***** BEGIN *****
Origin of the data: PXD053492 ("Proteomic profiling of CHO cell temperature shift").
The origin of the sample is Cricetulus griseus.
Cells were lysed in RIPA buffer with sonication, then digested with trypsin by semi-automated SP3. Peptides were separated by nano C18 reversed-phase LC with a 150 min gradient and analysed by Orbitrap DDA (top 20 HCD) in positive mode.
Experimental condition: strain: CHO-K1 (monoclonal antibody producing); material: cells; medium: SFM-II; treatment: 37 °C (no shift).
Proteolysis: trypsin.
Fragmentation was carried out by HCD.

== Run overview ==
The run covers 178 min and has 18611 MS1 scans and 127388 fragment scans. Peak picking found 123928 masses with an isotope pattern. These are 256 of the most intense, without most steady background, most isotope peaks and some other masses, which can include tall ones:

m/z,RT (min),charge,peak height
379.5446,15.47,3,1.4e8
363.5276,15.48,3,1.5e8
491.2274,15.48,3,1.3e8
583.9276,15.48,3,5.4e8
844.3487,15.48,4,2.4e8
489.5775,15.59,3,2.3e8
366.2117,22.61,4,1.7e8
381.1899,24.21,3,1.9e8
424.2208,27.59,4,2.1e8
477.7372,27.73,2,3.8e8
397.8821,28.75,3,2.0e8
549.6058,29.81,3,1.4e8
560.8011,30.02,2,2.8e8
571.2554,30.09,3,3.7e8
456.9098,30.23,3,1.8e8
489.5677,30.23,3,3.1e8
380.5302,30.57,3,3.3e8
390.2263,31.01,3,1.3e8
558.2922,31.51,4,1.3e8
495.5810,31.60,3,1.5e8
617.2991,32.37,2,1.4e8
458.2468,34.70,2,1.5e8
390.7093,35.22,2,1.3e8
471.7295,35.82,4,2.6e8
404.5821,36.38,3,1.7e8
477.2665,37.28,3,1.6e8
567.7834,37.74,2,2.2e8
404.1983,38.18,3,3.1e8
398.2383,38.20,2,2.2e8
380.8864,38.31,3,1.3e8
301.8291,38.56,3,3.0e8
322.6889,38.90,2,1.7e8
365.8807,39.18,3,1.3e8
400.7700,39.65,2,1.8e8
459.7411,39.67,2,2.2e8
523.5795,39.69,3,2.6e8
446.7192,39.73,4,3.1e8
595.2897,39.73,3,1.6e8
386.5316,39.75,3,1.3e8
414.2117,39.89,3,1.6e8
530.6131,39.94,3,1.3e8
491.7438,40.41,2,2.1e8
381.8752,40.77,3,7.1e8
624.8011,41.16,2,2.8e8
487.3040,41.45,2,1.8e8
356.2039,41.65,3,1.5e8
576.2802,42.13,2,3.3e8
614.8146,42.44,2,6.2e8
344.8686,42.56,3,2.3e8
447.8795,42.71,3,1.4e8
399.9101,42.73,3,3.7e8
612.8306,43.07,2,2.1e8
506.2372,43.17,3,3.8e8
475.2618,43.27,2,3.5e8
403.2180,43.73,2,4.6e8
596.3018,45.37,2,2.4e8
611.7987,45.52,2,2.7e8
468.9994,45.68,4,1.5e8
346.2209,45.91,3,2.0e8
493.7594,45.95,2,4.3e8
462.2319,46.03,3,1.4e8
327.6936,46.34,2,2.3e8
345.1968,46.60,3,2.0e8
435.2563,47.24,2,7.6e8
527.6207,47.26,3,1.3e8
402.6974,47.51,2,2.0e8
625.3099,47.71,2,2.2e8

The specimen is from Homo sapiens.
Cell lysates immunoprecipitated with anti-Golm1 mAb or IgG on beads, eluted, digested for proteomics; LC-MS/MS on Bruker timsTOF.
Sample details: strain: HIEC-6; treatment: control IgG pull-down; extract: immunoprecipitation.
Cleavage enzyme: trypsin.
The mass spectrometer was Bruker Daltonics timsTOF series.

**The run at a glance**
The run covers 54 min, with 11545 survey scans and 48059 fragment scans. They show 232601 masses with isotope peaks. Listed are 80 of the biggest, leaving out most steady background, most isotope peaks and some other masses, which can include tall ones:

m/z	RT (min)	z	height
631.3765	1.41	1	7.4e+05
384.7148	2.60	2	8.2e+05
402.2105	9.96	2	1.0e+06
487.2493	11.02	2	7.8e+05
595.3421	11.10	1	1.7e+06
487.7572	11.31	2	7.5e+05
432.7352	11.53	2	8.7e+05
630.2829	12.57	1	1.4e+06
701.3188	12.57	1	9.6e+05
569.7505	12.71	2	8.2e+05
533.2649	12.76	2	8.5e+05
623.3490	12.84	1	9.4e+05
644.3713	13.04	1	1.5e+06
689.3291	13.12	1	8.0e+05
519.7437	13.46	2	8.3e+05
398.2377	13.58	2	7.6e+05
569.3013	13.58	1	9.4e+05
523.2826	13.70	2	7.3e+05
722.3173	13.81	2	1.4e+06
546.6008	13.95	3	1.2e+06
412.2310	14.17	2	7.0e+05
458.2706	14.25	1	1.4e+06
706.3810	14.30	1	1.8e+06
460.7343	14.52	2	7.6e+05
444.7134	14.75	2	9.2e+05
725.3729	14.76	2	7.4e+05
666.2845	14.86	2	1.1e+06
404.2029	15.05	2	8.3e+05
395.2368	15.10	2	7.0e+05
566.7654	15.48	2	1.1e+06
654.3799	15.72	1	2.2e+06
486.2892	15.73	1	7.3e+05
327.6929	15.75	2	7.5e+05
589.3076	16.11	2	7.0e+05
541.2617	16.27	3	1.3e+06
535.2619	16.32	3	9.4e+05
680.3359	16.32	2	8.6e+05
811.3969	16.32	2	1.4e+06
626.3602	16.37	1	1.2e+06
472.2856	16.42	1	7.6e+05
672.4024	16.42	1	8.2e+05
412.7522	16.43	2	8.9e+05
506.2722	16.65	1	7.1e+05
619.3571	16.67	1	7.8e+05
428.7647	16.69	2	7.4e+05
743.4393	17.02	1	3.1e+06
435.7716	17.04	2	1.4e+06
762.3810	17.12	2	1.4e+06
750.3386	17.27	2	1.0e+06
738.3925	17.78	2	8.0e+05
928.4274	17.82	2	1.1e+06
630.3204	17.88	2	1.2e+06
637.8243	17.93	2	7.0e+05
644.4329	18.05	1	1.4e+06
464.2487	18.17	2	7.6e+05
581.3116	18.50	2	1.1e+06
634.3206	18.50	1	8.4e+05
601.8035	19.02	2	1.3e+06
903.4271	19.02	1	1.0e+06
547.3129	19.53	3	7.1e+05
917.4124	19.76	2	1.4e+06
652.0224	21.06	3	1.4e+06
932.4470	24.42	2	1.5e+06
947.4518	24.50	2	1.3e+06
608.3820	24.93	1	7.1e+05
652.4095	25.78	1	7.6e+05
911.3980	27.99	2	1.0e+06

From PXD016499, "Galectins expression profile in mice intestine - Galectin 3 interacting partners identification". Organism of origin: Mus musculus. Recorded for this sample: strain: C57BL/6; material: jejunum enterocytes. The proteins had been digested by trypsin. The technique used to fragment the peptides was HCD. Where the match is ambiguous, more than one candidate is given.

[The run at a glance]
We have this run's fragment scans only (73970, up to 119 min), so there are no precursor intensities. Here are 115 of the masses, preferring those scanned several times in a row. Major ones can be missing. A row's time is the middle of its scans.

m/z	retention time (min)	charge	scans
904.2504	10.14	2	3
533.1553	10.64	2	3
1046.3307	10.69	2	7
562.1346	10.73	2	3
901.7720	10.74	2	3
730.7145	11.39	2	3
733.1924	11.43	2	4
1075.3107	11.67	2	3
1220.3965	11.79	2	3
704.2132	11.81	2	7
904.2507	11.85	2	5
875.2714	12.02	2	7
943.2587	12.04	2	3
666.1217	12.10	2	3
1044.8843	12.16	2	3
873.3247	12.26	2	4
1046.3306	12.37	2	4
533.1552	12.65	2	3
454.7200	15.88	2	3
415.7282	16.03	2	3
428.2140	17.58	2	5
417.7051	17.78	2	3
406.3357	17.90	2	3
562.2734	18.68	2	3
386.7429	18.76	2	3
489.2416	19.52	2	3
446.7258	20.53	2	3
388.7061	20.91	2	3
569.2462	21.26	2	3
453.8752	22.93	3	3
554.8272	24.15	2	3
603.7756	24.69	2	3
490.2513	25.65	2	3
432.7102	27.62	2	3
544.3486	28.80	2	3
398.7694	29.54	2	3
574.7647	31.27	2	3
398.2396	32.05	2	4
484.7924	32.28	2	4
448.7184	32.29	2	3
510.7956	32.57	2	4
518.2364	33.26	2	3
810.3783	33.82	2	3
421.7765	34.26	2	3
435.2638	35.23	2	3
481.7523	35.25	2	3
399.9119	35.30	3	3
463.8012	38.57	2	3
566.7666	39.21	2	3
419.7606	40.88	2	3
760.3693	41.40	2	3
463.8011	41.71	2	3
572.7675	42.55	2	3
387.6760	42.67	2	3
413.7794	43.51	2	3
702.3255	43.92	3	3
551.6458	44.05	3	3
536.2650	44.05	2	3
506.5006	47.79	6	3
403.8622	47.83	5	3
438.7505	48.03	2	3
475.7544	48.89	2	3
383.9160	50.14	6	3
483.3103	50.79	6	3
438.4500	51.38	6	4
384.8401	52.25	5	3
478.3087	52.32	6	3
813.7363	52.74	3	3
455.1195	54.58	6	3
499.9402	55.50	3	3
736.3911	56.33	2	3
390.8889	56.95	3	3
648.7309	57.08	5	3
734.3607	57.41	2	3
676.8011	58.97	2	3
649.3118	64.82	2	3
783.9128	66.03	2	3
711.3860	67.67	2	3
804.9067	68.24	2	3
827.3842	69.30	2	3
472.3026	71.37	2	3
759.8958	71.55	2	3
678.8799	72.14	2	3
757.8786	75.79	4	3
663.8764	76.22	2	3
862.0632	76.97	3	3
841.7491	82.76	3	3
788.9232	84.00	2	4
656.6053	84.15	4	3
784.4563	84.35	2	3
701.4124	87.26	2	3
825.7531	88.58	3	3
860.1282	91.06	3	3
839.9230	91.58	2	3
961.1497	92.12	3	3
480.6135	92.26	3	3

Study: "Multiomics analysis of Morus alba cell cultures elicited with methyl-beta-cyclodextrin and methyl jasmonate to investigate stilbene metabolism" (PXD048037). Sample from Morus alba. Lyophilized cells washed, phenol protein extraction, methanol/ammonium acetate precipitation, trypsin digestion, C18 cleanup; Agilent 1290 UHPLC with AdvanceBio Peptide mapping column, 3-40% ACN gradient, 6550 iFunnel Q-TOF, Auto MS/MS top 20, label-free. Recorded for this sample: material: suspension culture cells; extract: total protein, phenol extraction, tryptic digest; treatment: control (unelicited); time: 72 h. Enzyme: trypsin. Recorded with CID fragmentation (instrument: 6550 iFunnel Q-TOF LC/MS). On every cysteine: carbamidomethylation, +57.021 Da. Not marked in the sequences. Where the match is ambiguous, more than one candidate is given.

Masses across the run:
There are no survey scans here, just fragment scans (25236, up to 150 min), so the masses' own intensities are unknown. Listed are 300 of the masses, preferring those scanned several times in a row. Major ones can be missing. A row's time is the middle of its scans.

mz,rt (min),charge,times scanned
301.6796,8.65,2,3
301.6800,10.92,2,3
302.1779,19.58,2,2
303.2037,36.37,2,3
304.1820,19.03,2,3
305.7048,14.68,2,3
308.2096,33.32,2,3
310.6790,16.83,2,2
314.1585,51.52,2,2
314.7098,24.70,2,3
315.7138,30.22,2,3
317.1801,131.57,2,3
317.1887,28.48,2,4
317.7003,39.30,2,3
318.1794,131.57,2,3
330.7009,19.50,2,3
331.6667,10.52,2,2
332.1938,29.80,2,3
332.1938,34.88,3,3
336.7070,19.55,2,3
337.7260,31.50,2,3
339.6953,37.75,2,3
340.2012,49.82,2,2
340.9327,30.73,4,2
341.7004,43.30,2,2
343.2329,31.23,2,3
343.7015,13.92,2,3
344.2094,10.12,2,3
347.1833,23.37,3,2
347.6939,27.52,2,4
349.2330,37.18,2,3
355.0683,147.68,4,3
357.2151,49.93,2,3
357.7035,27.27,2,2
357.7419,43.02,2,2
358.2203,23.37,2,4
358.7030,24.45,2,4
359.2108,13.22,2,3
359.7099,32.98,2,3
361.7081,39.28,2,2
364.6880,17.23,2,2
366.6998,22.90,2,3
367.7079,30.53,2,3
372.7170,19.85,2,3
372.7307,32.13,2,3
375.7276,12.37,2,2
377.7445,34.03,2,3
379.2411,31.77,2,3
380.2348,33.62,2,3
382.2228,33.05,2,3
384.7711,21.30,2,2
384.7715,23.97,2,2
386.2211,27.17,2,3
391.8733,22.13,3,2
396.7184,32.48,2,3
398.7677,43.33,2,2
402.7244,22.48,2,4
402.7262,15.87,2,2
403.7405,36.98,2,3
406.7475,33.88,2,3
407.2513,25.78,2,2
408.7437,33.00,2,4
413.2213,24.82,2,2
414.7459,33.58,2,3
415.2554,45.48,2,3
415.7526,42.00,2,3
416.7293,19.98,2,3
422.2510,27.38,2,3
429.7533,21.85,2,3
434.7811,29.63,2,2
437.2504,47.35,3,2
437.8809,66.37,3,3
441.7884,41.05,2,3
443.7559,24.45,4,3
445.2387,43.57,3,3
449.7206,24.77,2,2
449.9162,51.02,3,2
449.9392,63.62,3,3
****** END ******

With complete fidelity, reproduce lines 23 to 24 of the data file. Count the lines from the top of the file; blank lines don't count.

571.2554,30.09,3,3.7e8
456.9098,30.23,3,1.8e8